PROFITS AND PRACTICALITY:
How South Africa Epitomizes the Global Surge in
Commercial Private Higher Education
Daniel C. Levy
Daniel C. Levy, Distinguished Professor, State University of New York (SUNY)
Department of Educational Administration & Policy Studies, University at Albany-SUNY
* A list of PROPHE working papers and currently published papers are available online at PROPHE website https://www.albany.edu/~prophe/publication/paper.html. Hard copies of the working papers are available upon request.
Program for Research On Private Higher Education
Education Administration & Policy Studies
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South Africa’s private higher education largely illustrates the worldwide surge in commercial private higher education. Beyond typicality, however, important features in the South African case epitomize the worldwide growth or otherwise appear in stark form.
At the core of the starkness is the for-profit nature of South African private higher education. For-profit logic plays out in nearly all matters key to the country’s private higher education, including missions, actors’ roles within and beyond the higher education institutions, ties to the job market, and relationships with public entities. In contrast, private higher education outside South Africa is usually nonprofit; more aptly stated, however, it is nonprofit in name and legal status but often for-profit in much form and behavior.
For its profits and practicality thrust, South Africa presents an intriguing case through which to explore the nature of the world’s expanding commercial private higher education. Tendencies in South Africa lead to or support significant hypotheses about this form of education, particularly in its for-profit manifestation. In turn, such hypotheses, along with data on other countries (especially the United States), help guide empirical exploration of the South African case.
A common tendency in private higher education is for countries to see themselves as more uncommon than they are. Such is the case in South Africa. Although certain particular characteristics exist in almost any country, perceptions of exceptionalism—even of uniqueness or strange perversity—are often exaggerated and misleading. Fueling the perceptions is the sudden, generally unanticipated nature of the private surge, and the dramatic differences between it and what most observers think of as “university” or “higher education.” 
But to differ from preconceptions and from prior tendencies is not necessarily to differ from contemporary global tendencies in reality. On the contrary, we argue that salient features of South Africa’s private higher education growth fit tendencies in much of the world. Left at that, however, the argument would be rather “ho-hum,” except for challenging perceptions of exceptionalism. It becomes more compelling when we take into account that private higher education has internationally assumed many different forms, as it has historically. What is vital about the South African case is how it epitomizes certain internationally striking forms in contemporary private higher education growth.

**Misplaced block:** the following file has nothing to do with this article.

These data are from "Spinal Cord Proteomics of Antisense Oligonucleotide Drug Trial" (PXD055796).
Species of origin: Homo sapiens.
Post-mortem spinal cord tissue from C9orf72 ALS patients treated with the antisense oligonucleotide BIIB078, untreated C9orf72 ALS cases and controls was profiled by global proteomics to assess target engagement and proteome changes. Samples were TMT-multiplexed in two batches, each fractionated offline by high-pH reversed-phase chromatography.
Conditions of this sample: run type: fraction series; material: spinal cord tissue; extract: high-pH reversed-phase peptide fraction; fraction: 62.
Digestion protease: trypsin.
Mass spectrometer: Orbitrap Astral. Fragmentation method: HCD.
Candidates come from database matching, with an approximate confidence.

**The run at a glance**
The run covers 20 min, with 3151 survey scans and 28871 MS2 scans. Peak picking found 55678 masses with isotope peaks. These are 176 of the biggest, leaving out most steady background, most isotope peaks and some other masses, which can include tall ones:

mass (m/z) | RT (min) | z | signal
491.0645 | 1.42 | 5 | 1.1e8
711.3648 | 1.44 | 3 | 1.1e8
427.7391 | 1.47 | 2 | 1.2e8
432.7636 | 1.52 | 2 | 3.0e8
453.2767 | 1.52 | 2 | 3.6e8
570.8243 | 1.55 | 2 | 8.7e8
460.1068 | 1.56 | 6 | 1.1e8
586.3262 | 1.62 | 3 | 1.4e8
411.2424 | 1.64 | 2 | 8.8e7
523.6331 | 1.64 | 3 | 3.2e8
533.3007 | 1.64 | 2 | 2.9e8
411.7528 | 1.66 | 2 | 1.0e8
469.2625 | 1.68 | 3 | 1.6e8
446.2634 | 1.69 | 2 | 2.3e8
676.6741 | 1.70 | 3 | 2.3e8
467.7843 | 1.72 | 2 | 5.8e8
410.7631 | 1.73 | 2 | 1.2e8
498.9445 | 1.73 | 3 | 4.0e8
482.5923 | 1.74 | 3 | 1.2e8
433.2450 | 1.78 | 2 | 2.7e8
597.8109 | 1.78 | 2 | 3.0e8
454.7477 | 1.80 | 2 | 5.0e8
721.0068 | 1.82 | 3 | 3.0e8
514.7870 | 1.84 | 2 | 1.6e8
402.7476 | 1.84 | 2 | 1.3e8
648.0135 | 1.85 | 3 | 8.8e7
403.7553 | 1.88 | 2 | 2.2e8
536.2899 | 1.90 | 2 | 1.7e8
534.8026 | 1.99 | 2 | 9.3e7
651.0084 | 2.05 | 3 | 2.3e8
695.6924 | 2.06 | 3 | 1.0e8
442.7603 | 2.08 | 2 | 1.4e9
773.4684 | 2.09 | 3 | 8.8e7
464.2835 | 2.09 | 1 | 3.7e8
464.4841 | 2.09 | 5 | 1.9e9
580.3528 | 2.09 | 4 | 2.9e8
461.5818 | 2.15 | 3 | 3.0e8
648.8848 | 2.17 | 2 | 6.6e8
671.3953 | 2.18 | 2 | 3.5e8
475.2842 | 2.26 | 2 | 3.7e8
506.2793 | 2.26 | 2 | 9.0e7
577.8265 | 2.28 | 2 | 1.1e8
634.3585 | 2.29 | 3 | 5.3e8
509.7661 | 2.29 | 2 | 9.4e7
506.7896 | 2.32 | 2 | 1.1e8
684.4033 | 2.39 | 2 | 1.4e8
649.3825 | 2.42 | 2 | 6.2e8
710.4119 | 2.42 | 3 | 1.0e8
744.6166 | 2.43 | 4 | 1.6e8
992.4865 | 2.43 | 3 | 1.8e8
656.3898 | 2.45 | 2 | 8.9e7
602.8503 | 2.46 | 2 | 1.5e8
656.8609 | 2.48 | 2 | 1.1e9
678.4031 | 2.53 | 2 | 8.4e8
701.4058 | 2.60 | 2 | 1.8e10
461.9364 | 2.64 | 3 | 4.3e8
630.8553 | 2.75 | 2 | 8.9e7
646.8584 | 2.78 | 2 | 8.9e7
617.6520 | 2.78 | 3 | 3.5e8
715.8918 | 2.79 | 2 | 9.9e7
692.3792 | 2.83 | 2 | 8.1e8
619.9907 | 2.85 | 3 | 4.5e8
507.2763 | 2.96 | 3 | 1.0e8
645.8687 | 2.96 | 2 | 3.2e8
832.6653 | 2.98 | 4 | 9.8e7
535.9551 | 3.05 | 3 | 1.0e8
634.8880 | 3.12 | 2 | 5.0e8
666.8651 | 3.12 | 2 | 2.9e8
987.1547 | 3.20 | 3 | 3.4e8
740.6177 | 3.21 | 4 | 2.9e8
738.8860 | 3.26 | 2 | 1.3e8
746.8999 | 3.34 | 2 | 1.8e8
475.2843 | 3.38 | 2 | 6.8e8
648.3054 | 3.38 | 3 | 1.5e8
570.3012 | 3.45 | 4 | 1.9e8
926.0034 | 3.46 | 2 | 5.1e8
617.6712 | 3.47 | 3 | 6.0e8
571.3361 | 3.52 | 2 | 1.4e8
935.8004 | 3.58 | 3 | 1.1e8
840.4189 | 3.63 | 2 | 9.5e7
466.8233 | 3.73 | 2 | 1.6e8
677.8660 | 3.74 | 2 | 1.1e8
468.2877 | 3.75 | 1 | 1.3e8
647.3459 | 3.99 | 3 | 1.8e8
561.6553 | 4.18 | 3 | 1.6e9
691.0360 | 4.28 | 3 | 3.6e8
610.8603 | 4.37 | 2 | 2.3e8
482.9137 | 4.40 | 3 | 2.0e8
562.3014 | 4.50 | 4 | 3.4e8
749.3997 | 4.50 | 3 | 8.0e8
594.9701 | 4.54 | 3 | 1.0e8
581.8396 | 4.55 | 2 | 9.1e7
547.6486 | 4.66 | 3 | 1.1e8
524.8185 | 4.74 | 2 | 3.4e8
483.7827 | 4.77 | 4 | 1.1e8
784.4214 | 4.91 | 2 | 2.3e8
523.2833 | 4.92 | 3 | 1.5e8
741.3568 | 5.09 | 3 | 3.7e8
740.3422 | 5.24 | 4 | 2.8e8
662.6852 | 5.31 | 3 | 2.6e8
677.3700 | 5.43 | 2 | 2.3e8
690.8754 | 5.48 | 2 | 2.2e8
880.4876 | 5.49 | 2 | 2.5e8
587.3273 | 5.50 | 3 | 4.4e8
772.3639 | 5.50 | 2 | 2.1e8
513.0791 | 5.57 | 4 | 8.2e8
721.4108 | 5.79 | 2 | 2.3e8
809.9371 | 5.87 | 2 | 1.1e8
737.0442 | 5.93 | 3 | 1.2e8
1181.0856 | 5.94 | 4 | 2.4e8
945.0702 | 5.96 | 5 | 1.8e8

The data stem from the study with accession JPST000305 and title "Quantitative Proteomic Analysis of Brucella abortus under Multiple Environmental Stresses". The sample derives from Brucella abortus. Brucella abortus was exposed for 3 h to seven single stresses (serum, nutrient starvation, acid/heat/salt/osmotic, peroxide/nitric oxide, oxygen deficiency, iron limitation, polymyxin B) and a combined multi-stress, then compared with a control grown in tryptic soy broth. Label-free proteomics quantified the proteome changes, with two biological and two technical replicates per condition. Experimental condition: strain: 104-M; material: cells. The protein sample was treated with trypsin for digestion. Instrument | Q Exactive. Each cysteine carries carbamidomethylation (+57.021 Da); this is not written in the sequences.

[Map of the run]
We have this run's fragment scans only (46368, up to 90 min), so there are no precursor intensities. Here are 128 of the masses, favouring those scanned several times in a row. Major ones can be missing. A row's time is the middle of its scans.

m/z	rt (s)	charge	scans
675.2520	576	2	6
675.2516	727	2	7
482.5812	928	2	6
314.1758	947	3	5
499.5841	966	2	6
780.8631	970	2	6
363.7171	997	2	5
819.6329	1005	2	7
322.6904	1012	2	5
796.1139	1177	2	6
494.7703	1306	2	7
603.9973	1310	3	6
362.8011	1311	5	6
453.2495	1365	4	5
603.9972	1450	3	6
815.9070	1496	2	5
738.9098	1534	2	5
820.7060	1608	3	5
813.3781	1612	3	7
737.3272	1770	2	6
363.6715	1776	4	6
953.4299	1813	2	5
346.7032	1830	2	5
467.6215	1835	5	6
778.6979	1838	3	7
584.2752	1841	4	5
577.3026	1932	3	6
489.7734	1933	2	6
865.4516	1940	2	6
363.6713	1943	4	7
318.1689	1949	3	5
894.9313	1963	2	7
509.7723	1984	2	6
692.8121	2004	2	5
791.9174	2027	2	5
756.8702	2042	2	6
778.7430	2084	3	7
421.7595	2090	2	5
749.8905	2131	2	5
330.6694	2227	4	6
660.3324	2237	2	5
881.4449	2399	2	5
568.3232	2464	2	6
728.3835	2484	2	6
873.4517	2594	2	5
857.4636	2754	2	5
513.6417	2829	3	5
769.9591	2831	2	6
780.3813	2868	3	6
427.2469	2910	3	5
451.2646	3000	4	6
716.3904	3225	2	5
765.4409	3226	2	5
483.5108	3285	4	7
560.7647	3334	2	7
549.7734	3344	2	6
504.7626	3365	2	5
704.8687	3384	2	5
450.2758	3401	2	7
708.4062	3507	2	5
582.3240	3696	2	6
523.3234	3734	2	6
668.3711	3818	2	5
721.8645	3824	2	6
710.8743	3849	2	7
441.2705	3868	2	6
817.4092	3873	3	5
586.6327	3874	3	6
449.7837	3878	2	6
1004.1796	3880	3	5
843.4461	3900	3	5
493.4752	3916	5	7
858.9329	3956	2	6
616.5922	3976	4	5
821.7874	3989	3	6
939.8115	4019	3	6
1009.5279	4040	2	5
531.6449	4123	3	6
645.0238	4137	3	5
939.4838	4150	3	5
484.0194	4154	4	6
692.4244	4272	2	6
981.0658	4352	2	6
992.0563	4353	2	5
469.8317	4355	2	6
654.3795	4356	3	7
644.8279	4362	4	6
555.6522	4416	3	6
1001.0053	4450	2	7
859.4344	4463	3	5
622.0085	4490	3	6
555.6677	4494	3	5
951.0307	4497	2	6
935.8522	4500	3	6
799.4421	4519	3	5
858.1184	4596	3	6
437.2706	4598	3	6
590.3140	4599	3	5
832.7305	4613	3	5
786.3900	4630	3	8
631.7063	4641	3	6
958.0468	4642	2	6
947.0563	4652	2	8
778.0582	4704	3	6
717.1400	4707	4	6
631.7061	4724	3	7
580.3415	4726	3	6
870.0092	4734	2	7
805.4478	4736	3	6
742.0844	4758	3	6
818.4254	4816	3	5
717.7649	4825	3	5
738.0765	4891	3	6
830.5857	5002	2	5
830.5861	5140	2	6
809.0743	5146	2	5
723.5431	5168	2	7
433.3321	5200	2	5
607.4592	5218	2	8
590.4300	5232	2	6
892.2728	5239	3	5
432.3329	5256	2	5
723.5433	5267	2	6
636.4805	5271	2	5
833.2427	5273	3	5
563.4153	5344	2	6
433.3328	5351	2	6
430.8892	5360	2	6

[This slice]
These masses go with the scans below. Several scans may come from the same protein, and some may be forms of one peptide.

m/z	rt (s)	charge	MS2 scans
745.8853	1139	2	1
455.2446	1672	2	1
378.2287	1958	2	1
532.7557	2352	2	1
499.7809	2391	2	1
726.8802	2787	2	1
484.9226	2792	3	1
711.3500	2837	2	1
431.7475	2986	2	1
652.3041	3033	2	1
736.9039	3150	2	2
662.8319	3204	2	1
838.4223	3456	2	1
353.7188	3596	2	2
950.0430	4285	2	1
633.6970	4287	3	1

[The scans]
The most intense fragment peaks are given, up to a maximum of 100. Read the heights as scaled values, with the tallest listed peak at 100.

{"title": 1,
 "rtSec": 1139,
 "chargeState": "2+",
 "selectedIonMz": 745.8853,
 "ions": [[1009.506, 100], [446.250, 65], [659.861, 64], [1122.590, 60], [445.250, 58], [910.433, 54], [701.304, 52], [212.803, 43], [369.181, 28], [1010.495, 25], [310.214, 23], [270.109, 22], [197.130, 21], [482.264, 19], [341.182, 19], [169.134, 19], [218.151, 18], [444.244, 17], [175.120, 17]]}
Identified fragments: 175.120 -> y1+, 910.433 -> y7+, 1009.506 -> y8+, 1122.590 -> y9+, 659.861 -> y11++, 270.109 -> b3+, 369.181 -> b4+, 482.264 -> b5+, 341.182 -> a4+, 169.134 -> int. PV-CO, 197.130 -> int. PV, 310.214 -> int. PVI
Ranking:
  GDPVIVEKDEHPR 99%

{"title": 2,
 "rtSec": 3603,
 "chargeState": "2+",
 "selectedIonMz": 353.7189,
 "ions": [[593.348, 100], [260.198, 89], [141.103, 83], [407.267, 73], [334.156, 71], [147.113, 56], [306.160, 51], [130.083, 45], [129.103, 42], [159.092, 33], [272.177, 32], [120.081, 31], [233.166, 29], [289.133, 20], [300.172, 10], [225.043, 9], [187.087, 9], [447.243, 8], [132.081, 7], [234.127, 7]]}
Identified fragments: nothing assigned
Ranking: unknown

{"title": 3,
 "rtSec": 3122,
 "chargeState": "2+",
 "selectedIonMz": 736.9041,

These forms center on commercialism, often vocational, and quite practical. South Africa shows remarkably few exceptions to this tendency. Indeed it demonstrates the tendency across its private higher education forms that differ from one another in other respects. And the idea of epitomizing the worldwide commercial thrust is itself epitomized by the clear, legal for-profit status of the bulk of South Africa’s private higher education. The contrast to most of the world’s private higher education, legally nonprofit even when commercial, illustrates how our notion of epitomizing global tendencies can mean not just replication but sharp manifestations of a general phenomenon.
Thus, South Africa’s for-profit manifestation of commercial practicality, leads to the paper’s “Profits and Practicality” title. And it leads to the paper’s main theme: the growth of South Africa’s private higher education epitomizes the commercial thrust that lies at the core of most contemporary private higher education growth worldwide. Implicit in this theme is that most of South Africa’s private higher education differs from the international private higher education forms lying outside the contemporary commercial thrust.
As with any case in comparative perspective, then, we must identify points of similarity and difference. But this paper emphasizes the similarities. In so doing it pursues (and seeks to promote) a dual, mirror-image purpose. One purpose is to use global perspectives to help understand the South African case and the second purpose is to use the South African case to help understand key global tendencies.